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Pre-Tidbit Instructions Get out your clickers Get out your laptops, i-pads, i-phones, or other internet connected device – Go to – Click on the first link – Don’t click any further!!
Natural Selection John Burke, Matt Elrod-Erickson, Sandra Johnson, Troy Nash, Chris Peterson, Mike Rischbieter, Dorset Trapnell 17 May 2013
Context of Unit Introductory Biology course for majors Class of students, already divided into working groups of 4 Foundational knowledge from earlier units – Mendelian genetics – Mechanisms of heredity
Unit Learning Goals Students will understand… – the definition of natural selection – the source(s) of phenotypic variation – how natural selection drives evolution in a population
Unit Learning Outcomes Students will be able to… – define evolutionary fitness (relative v/s absolute) – predict the relative importance of fertility & viability differences to overall fitness – identify types of selective forces and how they affect fitness – explain relationship between random mutation and non-random selective processes – predict responses to changing selective pressure – compare and contrast outcomes of differing modes of selection (directional, disruptive, stabilizing)
Tidbit Learning Outcomes Students will be able to… – define evolutionary fitness (relative v/s absolute) – predict the relative importance of fertility & viability differences to overall fitness – identify types of selective forces and how they affect fitness – explain relationship between random mutation and non-random selective processes – predict responses to changing selective pressure – compare and contrast outcomes of differing modes of selection (directional, disruptive, stabilizing)
Tidbit Preparation As part of the larger unit on natural selection, students will have been assigned a news brief reading assignment on Galapagos Finches
Clicker Question According to the article, the change in beak size in Galapagos finches was driven by _____. A.competition B.predation C.gene flow D.mutualism
Clicker Question Where did the variation come from? A.Some finches mutated because they needed smaller beaks. B.Some finches had access to more seeds, so they grew larger beaks. C.Undirected chance mutation in beak size gene(s). D.Some finches hybridized with another species of bird with different sized beaks
Imagine a population of plants With mutation and no selective pressure Parent Offspring in the 8 other squares.
Biomorph Simulation Use control/command and +/- to adjust size of box Use “reset” button to reset initial population Take 2 minutes and get used to program – Clicking on one of the offspring will make it the parent of the next generation It will move to blue center box 8 new offspring will be randomly generated Now take 1 minute to simulate the effects of random mutations through at least 15 generations – Randomly select offspring with out regard to their morphology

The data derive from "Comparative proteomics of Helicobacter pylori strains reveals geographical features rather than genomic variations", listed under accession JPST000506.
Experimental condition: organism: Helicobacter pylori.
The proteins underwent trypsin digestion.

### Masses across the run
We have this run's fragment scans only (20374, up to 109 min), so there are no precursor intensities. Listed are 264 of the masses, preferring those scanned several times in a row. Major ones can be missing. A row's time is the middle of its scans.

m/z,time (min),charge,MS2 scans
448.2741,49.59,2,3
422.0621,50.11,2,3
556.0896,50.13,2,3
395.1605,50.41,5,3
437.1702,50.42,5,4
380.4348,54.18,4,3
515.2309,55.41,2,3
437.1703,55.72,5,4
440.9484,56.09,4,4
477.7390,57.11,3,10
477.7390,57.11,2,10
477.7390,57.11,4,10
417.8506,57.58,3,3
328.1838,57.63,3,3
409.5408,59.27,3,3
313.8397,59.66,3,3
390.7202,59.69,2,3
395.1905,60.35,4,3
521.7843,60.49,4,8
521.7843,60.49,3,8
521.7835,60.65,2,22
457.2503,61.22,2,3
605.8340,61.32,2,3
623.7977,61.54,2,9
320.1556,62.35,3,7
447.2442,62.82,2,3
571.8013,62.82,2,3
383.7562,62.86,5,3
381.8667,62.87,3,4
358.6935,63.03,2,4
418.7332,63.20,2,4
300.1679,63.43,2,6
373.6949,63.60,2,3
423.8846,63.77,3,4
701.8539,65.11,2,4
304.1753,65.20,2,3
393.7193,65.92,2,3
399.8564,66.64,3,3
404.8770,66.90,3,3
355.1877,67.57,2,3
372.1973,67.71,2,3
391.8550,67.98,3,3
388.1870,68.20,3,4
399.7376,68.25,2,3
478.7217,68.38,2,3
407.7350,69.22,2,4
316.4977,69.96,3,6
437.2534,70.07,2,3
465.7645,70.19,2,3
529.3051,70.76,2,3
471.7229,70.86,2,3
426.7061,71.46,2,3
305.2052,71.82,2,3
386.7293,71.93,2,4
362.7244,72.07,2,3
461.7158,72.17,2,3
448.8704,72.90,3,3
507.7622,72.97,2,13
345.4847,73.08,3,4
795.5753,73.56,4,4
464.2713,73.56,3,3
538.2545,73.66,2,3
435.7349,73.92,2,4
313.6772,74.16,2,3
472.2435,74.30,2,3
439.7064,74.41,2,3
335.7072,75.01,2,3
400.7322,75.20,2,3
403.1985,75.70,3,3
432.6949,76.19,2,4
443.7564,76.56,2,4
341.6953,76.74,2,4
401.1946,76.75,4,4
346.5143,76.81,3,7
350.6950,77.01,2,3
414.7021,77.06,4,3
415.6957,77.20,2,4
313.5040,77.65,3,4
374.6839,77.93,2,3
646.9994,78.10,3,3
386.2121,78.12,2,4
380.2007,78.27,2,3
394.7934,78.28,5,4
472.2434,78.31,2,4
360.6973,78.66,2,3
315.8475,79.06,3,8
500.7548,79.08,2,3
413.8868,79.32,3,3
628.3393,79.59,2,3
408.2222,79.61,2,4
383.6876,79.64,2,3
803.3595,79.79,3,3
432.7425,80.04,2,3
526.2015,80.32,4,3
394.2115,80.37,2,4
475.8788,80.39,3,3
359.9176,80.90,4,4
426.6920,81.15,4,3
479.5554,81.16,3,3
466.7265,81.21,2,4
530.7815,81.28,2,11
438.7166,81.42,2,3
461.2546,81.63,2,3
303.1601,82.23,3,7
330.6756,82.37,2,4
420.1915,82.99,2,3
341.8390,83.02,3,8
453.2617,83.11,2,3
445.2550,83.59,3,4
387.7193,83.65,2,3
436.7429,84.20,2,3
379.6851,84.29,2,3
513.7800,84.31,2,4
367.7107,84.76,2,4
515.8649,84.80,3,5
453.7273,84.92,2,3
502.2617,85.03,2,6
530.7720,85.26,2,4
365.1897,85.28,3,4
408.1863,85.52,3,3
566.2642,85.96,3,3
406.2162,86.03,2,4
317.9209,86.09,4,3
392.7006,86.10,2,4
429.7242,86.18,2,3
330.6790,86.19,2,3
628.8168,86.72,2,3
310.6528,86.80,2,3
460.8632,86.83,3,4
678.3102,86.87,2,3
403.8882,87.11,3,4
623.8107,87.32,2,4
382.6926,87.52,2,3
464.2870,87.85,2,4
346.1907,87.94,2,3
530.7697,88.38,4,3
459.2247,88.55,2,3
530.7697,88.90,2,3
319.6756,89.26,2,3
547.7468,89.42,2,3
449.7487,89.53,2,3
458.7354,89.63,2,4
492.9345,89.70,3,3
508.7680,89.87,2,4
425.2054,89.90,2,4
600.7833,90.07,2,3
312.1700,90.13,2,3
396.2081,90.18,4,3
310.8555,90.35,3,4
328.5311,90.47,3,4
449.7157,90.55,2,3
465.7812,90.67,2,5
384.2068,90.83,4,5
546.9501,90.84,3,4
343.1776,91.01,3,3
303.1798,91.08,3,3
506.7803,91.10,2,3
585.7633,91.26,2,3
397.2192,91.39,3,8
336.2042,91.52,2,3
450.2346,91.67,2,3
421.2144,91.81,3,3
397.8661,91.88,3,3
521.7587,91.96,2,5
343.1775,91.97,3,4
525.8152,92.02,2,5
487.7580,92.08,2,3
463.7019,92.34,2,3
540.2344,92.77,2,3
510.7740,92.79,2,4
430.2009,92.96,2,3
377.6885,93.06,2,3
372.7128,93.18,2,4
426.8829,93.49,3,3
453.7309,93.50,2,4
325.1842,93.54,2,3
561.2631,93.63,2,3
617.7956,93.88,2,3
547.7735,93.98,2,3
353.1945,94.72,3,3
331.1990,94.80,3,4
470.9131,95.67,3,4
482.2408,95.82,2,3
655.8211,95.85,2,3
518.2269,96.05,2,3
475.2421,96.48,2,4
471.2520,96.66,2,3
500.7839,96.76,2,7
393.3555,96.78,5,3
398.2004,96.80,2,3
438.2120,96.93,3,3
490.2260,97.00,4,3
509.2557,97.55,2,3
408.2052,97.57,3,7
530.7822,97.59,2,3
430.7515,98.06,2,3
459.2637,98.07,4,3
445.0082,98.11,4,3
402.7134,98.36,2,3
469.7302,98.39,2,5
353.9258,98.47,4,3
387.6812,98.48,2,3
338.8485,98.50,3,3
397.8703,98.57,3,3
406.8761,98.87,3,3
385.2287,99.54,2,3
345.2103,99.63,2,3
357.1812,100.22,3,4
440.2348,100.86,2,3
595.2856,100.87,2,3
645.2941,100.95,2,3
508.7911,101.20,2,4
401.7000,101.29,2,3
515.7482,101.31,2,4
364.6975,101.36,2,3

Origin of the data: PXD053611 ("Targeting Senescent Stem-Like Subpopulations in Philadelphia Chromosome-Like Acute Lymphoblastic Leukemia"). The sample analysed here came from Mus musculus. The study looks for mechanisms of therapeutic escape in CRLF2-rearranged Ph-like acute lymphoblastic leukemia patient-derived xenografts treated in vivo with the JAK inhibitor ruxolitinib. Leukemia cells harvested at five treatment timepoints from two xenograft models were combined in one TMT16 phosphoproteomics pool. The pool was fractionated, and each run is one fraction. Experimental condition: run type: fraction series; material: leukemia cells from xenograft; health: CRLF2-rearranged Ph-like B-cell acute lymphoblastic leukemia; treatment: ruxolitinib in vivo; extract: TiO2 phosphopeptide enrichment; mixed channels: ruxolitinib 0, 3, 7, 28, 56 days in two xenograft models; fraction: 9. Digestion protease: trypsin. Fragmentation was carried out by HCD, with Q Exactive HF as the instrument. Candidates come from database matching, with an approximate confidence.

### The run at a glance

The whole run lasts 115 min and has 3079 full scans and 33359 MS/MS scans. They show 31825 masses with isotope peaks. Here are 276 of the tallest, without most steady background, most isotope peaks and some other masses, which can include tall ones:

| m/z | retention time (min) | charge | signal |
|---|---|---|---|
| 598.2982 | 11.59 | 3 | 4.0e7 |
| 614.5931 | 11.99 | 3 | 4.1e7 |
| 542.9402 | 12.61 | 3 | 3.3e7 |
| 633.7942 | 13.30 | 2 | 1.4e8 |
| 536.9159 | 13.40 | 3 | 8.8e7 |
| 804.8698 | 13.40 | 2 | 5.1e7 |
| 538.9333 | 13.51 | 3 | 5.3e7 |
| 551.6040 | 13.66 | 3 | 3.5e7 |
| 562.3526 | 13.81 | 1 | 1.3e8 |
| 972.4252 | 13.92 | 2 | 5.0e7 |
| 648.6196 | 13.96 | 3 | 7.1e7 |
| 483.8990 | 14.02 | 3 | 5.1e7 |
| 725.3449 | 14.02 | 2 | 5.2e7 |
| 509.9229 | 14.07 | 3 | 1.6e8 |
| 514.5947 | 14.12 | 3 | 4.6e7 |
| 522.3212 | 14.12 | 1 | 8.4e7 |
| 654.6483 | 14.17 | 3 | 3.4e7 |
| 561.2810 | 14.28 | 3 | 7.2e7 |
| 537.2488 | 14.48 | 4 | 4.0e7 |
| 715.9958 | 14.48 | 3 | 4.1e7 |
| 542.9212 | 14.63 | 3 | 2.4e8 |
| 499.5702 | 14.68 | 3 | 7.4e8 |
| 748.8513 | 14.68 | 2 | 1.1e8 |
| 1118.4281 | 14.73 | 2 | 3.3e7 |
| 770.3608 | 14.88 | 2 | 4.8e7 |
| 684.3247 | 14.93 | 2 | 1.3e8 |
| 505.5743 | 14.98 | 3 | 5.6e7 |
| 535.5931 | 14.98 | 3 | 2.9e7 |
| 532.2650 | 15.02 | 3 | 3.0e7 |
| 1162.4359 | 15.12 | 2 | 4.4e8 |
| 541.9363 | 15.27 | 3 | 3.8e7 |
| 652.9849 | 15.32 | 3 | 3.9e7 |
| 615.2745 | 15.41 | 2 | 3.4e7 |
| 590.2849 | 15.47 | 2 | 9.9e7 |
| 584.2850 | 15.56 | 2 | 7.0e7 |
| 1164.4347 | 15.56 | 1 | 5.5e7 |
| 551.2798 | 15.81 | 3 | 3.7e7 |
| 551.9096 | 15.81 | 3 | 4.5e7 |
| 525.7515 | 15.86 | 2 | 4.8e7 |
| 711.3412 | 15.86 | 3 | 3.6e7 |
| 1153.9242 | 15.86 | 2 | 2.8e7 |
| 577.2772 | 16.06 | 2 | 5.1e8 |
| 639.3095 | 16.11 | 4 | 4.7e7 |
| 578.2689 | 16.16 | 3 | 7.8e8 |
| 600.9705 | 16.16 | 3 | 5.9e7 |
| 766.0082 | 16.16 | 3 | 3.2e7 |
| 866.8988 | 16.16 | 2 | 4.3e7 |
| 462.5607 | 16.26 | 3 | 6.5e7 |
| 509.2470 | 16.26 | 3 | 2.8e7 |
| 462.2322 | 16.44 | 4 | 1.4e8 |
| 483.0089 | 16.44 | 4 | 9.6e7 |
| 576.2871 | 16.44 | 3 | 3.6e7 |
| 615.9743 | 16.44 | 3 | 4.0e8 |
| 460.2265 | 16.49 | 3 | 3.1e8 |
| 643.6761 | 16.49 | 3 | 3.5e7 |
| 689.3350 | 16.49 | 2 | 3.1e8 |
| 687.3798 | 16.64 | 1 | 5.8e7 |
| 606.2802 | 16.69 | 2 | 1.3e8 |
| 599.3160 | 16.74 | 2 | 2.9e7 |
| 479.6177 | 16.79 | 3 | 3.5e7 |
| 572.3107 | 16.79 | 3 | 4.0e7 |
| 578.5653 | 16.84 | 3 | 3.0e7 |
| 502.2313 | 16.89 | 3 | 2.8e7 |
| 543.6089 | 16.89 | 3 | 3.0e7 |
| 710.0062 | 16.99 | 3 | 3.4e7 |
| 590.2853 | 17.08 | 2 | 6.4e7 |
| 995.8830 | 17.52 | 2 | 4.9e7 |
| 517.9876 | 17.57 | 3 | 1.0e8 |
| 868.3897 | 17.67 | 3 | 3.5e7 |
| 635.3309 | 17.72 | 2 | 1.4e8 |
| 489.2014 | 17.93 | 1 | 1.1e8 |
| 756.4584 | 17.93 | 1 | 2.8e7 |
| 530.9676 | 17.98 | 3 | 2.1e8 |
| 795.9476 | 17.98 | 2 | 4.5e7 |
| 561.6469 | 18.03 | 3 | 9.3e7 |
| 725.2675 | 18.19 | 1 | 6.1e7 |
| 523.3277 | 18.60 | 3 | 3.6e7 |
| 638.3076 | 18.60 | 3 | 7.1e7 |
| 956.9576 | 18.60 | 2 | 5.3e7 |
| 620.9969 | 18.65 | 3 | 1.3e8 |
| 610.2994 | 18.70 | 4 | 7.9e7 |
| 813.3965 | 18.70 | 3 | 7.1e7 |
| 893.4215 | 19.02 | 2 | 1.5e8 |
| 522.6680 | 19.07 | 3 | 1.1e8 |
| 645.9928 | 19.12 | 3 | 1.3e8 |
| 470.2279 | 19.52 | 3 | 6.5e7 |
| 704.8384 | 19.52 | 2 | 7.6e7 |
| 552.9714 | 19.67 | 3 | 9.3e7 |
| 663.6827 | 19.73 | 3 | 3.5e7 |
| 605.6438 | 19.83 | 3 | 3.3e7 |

Clicker Question In the previous demo, you saw all manner of shapes and sizes in the plant population over lots of generations when no selective pressure was applied. What does this imply about the effects of mutations on phenotypes? A. Provide a continuous source of variation B. Mutations alone do not lead to directional change C.Both A and B D.Neither A nor B
Imagine a population of plants With a selective pressure – access to sunlight Group activity – Come up with a hypothesis for a morphological change that would be advantageous in the above scenario (2 minutes) – Run the simulation, consistently selecting for the morphological trait of your choice (2 minutes) – Note: Once finished, don’t hit the reset button!!
3 possible outcomes of selecting for increased branching
In the same population of plants The environment changes… Group Activity – Propose what might happen in the environment that might alter/reverse the previous trend (2 minutes) – Continue the simulation, consistently selecting for the new morphological trait of your choice (2 minutes)
Peppered Moth Group Activity These are two phenotypes of the same species of moth, which is heavily preyed upon by birds. The white morph was much more common prior to the industrial revolution. With the rise of industry, pollution and soot started to darken tree trunks. On a notecard, answer the following: 1) Why are there different colors of moths? (1 minute) 2) Given the changes caused by the industrial revolution, predict what happened to the relative frequencies of these two color morphs. Explain your answer. (2 minutes) 3) What would happen if all the predatory birds died? Explain your answer. (3 minutes)
Acknowledgements Norris Armstrong – Facilitator Extraordinaire! Kathrin Stanger-Hall – Director Southeast RSI Groups 2 and 3 for their helpful reviews Don Raber, Provost – Presbyterian College Michelle Momany, Plant Biology Department Head – University of Georgia Lynn Boyd, Biology Chair – Middle Tennessee State University